Astronomers studying data from NASA’s TESS mission have found a remarkable sextuple star system featuring three gravitationally bound eclipsing binaries.
The system around HD 158259 star consists of an innermost large rocky planet (a “super-Earth”) and five small gas giants (“mini-Neptunes”) that have exceptionally regular spacing between them.
Scientists identified the cause of the unusual single-sided pulsation of the star named HD 74423. It is located in a binary star system with a red dwarf - its close companion distorts the oscillations with its gravitational pull.
The habitable-zone planet is one of three orbiting a star known as TOI 700, a cool M dwarf located about 100 light-years from Earth. The candidate planet, TOI 700 d, is is at a distance where temperatures would allow water to exist in liquid form.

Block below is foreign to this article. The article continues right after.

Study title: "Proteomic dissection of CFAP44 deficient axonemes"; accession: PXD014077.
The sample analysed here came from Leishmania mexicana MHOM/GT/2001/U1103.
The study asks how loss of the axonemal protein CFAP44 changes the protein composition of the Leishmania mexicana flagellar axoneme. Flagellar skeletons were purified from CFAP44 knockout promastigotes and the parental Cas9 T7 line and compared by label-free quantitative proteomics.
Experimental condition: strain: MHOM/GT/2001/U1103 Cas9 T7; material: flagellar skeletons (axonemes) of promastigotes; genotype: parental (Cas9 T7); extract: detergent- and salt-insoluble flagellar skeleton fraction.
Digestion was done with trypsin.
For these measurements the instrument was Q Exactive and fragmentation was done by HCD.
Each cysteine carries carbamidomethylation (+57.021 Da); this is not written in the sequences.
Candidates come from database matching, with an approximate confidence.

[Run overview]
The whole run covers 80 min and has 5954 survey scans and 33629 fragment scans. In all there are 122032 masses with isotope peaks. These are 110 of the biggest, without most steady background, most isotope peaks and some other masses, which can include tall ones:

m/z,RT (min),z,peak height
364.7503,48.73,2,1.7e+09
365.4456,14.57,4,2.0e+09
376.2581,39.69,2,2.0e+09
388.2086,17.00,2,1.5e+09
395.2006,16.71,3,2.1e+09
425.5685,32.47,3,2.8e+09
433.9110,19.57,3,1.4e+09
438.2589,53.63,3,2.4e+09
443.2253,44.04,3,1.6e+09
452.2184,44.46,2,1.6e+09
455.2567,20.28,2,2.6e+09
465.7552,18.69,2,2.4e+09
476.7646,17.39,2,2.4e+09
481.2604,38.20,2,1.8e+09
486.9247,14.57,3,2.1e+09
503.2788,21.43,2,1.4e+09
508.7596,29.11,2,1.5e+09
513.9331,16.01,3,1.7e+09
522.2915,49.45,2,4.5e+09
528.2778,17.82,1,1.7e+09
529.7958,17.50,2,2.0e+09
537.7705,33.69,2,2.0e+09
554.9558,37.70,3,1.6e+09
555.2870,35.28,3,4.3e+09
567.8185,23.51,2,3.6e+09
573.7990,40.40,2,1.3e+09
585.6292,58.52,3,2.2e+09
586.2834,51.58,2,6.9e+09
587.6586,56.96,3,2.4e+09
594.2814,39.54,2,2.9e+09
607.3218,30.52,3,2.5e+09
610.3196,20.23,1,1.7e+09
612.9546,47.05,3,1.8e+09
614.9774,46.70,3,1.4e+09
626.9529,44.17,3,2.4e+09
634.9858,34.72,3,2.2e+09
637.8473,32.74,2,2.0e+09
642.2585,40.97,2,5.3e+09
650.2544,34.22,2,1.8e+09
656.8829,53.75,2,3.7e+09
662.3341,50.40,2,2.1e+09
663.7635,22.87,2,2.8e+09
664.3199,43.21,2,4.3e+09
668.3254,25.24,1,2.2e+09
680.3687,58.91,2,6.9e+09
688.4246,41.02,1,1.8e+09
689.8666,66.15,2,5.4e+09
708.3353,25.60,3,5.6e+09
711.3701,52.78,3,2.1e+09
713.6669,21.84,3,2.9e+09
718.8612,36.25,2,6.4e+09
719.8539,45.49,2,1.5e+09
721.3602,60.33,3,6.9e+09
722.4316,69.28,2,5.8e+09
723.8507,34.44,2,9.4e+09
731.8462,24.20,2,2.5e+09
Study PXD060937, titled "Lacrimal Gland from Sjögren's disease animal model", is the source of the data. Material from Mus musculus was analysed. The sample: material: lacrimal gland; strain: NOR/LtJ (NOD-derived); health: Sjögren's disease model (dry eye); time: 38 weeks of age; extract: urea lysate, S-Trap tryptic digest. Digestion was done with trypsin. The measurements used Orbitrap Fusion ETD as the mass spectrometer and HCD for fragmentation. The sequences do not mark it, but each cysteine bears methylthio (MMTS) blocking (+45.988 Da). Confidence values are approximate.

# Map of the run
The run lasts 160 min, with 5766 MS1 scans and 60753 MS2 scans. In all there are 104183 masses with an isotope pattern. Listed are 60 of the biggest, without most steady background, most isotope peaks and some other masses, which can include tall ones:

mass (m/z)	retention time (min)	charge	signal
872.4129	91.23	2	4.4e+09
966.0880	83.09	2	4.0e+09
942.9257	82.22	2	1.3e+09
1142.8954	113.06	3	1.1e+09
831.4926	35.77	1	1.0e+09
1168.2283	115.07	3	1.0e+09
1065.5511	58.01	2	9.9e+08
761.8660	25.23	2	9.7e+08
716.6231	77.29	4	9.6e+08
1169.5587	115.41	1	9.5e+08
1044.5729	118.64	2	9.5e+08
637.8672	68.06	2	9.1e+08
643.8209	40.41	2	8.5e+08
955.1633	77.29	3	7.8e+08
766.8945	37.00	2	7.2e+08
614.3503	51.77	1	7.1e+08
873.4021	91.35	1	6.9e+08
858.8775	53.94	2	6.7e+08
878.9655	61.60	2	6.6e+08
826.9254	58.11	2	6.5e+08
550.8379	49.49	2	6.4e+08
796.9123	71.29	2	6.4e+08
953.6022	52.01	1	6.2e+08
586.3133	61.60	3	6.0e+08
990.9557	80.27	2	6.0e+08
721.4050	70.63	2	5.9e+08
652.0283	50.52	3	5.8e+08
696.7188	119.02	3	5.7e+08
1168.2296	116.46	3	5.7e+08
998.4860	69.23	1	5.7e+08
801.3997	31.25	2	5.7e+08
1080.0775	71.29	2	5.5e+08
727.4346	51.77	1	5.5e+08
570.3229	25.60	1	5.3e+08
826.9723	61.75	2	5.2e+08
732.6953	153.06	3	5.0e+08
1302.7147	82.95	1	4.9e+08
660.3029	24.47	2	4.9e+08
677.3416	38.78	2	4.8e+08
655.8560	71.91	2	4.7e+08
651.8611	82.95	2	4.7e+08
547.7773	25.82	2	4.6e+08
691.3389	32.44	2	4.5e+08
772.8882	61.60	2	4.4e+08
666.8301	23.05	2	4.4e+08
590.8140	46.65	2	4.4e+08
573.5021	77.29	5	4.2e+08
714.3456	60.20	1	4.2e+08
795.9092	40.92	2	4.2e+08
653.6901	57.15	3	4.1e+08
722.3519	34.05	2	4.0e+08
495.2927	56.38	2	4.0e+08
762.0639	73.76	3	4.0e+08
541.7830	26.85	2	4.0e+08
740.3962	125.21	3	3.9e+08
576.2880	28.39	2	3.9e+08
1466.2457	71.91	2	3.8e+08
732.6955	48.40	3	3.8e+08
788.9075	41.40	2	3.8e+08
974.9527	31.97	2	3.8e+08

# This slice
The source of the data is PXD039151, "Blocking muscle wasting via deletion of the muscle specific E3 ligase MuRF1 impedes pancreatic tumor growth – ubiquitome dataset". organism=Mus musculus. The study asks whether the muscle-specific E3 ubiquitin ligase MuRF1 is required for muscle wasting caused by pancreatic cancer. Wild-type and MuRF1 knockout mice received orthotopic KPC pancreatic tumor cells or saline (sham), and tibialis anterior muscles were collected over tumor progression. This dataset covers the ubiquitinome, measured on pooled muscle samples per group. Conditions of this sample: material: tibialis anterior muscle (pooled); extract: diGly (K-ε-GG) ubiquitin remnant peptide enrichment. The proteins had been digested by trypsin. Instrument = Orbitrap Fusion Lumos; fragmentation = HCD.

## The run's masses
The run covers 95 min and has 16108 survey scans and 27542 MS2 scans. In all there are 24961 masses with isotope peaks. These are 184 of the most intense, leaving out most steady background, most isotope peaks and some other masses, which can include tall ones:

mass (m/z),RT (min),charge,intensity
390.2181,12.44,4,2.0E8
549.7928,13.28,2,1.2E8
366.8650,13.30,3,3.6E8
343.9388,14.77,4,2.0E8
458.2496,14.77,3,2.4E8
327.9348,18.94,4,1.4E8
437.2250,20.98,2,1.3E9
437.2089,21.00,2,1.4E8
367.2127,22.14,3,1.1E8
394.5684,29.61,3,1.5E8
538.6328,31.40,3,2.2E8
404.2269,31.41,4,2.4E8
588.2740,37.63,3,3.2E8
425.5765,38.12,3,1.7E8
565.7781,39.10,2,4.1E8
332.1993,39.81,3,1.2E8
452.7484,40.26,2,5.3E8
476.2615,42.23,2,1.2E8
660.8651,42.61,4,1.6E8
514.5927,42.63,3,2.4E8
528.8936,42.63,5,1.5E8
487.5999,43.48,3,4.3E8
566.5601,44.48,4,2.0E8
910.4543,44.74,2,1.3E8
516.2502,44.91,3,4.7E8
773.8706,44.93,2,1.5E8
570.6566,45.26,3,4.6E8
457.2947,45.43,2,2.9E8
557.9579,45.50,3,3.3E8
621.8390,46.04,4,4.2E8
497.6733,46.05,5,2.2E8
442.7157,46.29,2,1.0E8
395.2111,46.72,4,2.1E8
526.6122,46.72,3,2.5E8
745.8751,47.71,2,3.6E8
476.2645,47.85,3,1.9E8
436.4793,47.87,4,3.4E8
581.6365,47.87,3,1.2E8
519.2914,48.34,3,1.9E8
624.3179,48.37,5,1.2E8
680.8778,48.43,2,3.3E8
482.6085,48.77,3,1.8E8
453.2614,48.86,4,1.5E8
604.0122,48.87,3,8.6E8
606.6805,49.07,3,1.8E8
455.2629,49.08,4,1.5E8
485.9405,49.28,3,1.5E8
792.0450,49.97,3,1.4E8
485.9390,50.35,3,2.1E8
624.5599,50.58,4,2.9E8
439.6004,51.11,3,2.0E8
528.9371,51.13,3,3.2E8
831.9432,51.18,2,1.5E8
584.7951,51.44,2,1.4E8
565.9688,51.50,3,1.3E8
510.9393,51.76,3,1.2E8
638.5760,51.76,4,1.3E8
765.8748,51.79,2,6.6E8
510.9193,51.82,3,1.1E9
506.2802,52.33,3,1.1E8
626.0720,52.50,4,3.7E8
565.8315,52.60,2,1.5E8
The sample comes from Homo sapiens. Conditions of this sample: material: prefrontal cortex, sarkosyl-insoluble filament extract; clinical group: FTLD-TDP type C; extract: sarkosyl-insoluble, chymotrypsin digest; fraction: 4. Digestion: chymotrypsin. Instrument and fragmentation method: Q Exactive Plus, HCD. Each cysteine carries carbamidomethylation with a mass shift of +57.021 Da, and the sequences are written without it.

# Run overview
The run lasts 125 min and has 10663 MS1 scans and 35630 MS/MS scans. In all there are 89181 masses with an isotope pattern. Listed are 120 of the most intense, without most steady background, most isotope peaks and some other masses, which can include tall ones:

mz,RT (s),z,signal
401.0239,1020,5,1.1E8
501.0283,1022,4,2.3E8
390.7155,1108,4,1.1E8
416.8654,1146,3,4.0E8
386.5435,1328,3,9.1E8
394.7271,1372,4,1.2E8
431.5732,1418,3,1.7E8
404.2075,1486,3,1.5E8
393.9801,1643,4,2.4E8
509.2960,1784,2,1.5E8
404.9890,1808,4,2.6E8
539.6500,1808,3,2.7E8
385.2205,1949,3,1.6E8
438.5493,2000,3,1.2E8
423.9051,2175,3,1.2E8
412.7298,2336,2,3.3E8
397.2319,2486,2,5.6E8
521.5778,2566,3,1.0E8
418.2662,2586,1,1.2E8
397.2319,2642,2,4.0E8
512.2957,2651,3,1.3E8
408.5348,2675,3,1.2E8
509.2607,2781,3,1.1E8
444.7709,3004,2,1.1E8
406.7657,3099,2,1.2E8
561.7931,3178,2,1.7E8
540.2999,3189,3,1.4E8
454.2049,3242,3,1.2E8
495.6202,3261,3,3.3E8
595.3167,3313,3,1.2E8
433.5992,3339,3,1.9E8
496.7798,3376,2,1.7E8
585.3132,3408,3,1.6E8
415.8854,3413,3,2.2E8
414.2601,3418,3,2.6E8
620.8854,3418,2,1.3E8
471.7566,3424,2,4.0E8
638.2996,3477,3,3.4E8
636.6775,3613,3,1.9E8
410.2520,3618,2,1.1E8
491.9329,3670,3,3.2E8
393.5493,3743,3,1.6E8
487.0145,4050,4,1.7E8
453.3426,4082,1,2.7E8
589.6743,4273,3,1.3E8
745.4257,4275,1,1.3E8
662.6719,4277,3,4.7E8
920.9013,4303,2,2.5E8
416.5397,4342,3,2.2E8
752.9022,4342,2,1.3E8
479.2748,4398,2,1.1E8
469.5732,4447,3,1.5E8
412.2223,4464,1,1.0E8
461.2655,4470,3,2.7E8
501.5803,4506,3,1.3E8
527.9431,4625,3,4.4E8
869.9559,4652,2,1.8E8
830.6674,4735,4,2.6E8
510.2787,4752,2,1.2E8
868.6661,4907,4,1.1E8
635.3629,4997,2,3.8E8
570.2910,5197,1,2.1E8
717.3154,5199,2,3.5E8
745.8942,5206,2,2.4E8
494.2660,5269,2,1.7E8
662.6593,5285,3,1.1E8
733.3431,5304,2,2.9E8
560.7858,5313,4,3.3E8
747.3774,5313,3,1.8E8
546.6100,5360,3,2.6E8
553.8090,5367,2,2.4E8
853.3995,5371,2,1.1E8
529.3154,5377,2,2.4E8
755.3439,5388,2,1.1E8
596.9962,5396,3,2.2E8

The exoplanet is orbiting a small star 35 light years from Earth and is about 80 percent the size of Earth. It orbits its host sun, an M dwarf known as L 98-59, every 2.25 days.
The three confirmed planets discovered so far using TESS are all within 100 light-years of our solar system, substantially closer than the nearly 2,700 validated worlds detected using Kepler.
NASA's TESS, made an early discovery of "super-Earth" and "hot Earth" planets in solar systems at least 49 light-years away, marking the satellite's first discovery since its April launch.
NASA’s newest exoplanet-hunting spacecraft has started taking scientific data as of last week, according to a NASA release.
Scientists have analyzed data from K2, the follow-up mission to NASA's Kepler Space Telescope, and have discovered a trove of possible exoplanets amid some 50,000 stars.
Transiting Exoplanet Survey Satellite – TESS – has snapped a stunning test photo showing an estimated 200,000 stars cantered on the southern constellation Centaurus.